Friday, March 18, 2011

Why I Hate Saint Patrick's Day

Now here’s a column that I have been itching to write for years, but have been afraid to. Not a lot of folks, including people I consider friends, are going to like it. But given the city’s recent recovery toward the political center, I think this is something that needs to be said, so that hopefully, it can be swept out of the way by the time the real fight comes in November.

As a white liberal, Saint Patrick’s Day makes me very uncomfortable. If you ask me, a lot of white “liberals” who use the holiday as a political organizing opportunity or celebration aren’t particularly “liberal.” When I see Irish-American boosterism, in particular the “Stage Irish” boosterism associated with both Saint Patrick’s Day and moderate politics in San Francisco, I tend to see racism and self-serving incompetence.

Mind you, I’m not necessarily talking about going to Harrington’s for some green beer. It ain’t my thing, but that’s not what I see as socially corrosive. On balance, Irish America enriches our culture. It’s when the political class goes on about the Wearin’ of the Green that my hide starts to chap.

You see, Irish-Americans are white people. True, when they came to America they may not have started out as being treated that way, but the reality is that over time (historically a fairly short time) they achieved privilege. And, when they achieved that privilege, the urban political Irish-American classes tended to keep it for themselves and in turn continue to oppress others. This was particularly the case in San Francisco. Nowadays, appropriated whiteness, which would otherwise serve as a sort of Rosetta Stone for approaching equality, per Richard Rodriguez, has been corrupted by the fallacy of Irishman as "White Negro." Lots of political figures in the City have had to adopt some level of Stage Irishness to get ahead; Indeed, their chosen representative on the Board of Supervisors has a Croatian background. This romantic conceit in turn justifies all sorts of mischief on all sides of the political compass.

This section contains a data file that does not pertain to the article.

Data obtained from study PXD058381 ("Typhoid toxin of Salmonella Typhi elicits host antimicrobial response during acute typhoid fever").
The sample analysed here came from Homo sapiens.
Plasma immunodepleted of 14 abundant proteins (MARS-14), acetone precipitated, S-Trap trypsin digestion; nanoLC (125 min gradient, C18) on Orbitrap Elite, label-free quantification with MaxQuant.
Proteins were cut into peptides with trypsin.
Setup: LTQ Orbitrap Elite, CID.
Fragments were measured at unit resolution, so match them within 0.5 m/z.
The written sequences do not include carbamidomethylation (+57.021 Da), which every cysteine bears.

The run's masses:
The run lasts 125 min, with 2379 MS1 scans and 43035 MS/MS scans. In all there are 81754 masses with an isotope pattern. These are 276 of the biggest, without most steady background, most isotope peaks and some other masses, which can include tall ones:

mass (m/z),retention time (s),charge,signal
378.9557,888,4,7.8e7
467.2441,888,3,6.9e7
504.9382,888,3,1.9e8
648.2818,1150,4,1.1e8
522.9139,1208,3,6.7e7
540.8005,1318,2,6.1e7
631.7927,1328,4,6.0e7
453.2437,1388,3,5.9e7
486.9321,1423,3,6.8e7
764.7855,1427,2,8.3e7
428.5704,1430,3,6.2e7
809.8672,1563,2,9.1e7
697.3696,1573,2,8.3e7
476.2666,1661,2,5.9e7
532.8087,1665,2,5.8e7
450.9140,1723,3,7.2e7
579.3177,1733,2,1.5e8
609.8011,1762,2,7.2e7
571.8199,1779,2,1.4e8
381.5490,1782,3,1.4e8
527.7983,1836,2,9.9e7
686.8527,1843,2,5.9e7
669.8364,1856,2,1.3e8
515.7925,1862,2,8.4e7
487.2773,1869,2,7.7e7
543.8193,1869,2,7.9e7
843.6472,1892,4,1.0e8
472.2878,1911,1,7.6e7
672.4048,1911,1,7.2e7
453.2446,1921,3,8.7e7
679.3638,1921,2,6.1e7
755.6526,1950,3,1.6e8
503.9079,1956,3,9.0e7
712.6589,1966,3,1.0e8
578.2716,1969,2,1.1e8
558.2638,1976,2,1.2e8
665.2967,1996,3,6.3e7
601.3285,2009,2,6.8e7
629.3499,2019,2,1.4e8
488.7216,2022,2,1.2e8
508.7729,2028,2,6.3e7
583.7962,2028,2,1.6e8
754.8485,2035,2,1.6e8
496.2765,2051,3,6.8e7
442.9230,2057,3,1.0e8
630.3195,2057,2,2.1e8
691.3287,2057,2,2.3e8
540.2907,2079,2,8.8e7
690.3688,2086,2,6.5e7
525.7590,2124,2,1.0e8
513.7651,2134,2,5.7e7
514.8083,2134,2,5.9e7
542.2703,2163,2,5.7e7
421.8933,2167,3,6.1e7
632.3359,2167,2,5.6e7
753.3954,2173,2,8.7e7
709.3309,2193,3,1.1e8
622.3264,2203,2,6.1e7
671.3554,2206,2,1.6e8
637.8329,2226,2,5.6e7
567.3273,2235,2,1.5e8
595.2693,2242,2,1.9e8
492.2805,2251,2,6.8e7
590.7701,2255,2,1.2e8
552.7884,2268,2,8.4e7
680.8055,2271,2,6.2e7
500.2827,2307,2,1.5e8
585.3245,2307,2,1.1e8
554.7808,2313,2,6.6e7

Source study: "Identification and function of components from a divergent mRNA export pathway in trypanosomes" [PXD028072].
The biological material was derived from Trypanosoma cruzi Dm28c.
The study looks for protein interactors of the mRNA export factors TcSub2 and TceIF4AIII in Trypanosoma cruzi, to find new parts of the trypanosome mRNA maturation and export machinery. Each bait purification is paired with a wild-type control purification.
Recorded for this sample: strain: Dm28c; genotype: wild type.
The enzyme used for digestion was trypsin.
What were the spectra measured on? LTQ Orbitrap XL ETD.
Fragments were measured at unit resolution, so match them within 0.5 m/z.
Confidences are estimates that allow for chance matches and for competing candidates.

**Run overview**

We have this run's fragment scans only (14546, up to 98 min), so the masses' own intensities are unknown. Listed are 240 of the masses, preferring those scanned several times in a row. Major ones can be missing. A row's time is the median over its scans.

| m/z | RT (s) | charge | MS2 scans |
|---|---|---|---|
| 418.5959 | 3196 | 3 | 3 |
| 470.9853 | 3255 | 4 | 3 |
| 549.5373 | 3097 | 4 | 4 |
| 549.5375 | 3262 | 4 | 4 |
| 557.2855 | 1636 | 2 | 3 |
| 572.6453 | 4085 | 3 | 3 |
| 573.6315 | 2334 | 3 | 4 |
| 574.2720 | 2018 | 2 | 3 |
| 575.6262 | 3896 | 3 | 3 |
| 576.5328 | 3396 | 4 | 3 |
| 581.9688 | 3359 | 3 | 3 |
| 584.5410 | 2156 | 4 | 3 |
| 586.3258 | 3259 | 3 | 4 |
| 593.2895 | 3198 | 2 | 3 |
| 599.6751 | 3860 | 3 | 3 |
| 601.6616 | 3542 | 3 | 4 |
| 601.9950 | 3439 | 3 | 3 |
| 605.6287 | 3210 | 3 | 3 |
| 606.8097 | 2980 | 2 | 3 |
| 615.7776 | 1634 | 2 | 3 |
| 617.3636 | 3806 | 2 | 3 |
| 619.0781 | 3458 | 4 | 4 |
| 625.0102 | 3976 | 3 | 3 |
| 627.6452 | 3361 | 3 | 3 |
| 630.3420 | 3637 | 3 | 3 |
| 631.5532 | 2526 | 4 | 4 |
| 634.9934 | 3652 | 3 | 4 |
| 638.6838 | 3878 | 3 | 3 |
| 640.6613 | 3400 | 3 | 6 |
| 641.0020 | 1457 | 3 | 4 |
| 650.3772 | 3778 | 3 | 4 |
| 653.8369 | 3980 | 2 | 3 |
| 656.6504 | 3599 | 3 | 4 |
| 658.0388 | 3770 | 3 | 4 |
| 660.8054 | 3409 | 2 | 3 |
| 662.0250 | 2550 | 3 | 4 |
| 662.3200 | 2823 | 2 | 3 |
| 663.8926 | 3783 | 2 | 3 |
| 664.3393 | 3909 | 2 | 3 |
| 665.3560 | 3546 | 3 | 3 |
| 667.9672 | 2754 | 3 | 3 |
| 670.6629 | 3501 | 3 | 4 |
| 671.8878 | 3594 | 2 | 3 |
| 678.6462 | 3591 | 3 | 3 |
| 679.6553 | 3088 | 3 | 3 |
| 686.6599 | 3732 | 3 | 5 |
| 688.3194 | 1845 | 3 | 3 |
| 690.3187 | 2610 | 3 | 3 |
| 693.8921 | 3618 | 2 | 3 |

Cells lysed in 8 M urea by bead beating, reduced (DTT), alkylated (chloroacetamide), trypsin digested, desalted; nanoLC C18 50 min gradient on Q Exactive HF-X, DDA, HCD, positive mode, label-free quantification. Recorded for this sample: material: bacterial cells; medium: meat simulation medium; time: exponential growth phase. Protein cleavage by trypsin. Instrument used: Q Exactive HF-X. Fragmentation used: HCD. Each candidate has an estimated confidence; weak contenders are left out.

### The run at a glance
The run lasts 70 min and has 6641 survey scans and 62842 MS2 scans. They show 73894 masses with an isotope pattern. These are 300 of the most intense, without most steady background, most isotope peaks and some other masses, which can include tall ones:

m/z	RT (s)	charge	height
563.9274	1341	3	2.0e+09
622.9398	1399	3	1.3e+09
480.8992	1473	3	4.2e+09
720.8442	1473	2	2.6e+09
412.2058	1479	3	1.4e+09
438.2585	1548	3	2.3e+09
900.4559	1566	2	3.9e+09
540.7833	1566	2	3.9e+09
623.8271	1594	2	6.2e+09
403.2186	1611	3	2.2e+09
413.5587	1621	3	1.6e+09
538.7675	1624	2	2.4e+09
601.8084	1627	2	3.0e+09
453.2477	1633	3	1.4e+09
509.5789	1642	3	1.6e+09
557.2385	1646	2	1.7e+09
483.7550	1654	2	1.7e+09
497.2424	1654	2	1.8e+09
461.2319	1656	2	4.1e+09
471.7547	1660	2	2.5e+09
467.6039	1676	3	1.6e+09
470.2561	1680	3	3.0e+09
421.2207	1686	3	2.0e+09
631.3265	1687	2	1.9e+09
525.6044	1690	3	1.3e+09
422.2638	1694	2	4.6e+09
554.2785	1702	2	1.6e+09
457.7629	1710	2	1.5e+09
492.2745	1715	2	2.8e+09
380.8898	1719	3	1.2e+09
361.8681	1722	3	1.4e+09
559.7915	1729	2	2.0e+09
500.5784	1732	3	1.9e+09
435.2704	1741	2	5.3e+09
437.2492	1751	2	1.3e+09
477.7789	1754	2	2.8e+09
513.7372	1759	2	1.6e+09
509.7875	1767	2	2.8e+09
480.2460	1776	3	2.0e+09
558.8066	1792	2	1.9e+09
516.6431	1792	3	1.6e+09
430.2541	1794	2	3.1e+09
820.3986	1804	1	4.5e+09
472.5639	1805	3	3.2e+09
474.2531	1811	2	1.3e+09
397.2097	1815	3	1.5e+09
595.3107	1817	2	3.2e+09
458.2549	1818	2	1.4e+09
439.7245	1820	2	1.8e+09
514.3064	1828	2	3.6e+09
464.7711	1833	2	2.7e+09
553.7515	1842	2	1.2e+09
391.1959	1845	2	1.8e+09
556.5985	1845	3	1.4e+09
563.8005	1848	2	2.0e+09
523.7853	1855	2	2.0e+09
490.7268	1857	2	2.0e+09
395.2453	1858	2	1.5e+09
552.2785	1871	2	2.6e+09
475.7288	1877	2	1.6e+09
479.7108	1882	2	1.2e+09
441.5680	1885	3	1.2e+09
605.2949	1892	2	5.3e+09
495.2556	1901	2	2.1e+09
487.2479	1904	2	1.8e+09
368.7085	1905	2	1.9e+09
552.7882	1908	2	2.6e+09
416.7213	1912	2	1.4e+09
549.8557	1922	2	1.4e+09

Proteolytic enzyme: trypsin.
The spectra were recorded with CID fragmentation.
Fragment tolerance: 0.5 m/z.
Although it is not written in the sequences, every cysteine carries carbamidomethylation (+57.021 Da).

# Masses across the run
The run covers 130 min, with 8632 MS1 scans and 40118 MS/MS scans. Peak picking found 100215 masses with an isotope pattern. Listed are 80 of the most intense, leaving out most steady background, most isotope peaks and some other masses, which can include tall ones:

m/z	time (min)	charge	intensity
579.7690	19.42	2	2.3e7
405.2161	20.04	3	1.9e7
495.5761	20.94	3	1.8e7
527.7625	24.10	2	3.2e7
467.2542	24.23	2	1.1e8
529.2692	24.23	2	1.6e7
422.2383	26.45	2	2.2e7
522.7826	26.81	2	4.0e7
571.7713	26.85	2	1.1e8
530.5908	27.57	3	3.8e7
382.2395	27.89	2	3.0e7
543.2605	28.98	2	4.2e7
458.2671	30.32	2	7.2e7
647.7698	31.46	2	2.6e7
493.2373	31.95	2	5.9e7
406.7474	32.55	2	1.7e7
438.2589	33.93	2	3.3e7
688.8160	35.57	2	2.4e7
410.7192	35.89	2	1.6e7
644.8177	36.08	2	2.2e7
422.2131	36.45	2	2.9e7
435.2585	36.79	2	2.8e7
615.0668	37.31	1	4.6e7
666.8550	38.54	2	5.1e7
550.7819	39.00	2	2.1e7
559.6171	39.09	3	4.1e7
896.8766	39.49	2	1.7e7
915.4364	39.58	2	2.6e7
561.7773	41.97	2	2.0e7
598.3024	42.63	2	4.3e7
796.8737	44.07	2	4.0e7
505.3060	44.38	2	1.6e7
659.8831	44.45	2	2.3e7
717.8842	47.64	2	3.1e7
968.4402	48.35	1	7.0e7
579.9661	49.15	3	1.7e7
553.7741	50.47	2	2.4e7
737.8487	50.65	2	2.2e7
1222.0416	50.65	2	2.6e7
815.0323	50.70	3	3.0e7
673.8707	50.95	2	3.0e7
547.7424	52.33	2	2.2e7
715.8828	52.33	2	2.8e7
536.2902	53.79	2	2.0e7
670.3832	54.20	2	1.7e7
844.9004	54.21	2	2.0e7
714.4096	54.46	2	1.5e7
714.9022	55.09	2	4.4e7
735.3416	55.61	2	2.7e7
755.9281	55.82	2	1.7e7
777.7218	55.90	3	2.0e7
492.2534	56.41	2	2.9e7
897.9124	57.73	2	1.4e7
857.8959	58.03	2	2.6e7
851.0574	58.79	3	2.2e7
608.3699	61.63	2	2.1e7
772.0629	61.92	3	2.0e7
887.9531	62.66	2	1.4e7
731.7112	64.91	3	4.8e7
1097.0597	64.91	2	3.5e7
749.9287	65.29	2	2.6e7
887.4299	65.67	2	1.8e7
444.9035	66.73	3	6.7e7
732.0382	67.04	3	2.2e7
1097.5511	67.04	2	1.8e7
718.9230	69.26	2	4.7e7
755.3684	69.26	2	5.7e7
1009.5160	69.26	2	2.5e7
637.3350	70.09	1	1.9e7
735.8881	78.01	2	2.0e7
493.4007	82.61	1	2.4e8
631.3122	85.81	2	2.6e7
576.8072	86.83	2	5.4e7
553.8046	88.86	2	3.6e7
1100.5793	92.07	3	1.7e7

A good example is the political career of Terence Hallinan, a spoiled brat and scion of a wealthy Ross family that used his Irishness to excuse his sociopathy and reinvent himself into a fake working-class hero. Hallinan used the Vietnam conflict as an excuse to become a thug on the Berkeley campus, and then used his family’s privilege to escape judgment for it. He later ran for the Board of Supervisors against gay candidates like Harvey Milk and Rick Stokes by characterizing gay people as gentrifiers, and was one of the first politicians to regard gay rights as an unnecessary “special privilege.” Eventually elected to the at-large Board, he stood mainly for corruption, and in turn used that office to get away with, among other things, sexual harrassment. Later he buffaloed the local Democratic Party to support his race for District Attorney by threatening to run against Willie Brown, who would become the City’s first Black mayor. In his two terms as DA Hallinan oversaw a historic decline in prison commitments, which exacerbated the quality of life problems we have as a city now. Today, he continues to make coin at the expense of the City being the consigliore of the unlicensed pot lobby. All this time Hallinan’s only real “credentials” as a Progressive were the usual inflated references to his Irish-American heritage, which inoculated him from criticism of his own monstrous behavior.

Meanwhile, on the moderate side we have the hapless story of Frank Jordan, remembered – perhaps unjustifiably – as one of San Francisco’s most incompetent mayors. Jordan was made as a candidate for the office out of whole cloth – he hadn’t stood for election for any office before, and while effective as police chief, was not popular with the rank and file because he lacked patrol experience and was seen as a political sycophant, having demoted his own brother for mishandling what became known as the infamous “Castro Sweep.” In a more rational universe, Jordan could have been remembered as the chief who reformed SFPD from within. Instead, political insiders saw in him the raw material for the focus of a moderate political backlash against the failings of Progressive Mayor Art Agnos. Completely unschooled in electoral politics, Jordan’s election was helped by a lot of political handholding, as well as appeals to an idealized image of the city’s semi-suburban West Side – with the usual ethnic references as code.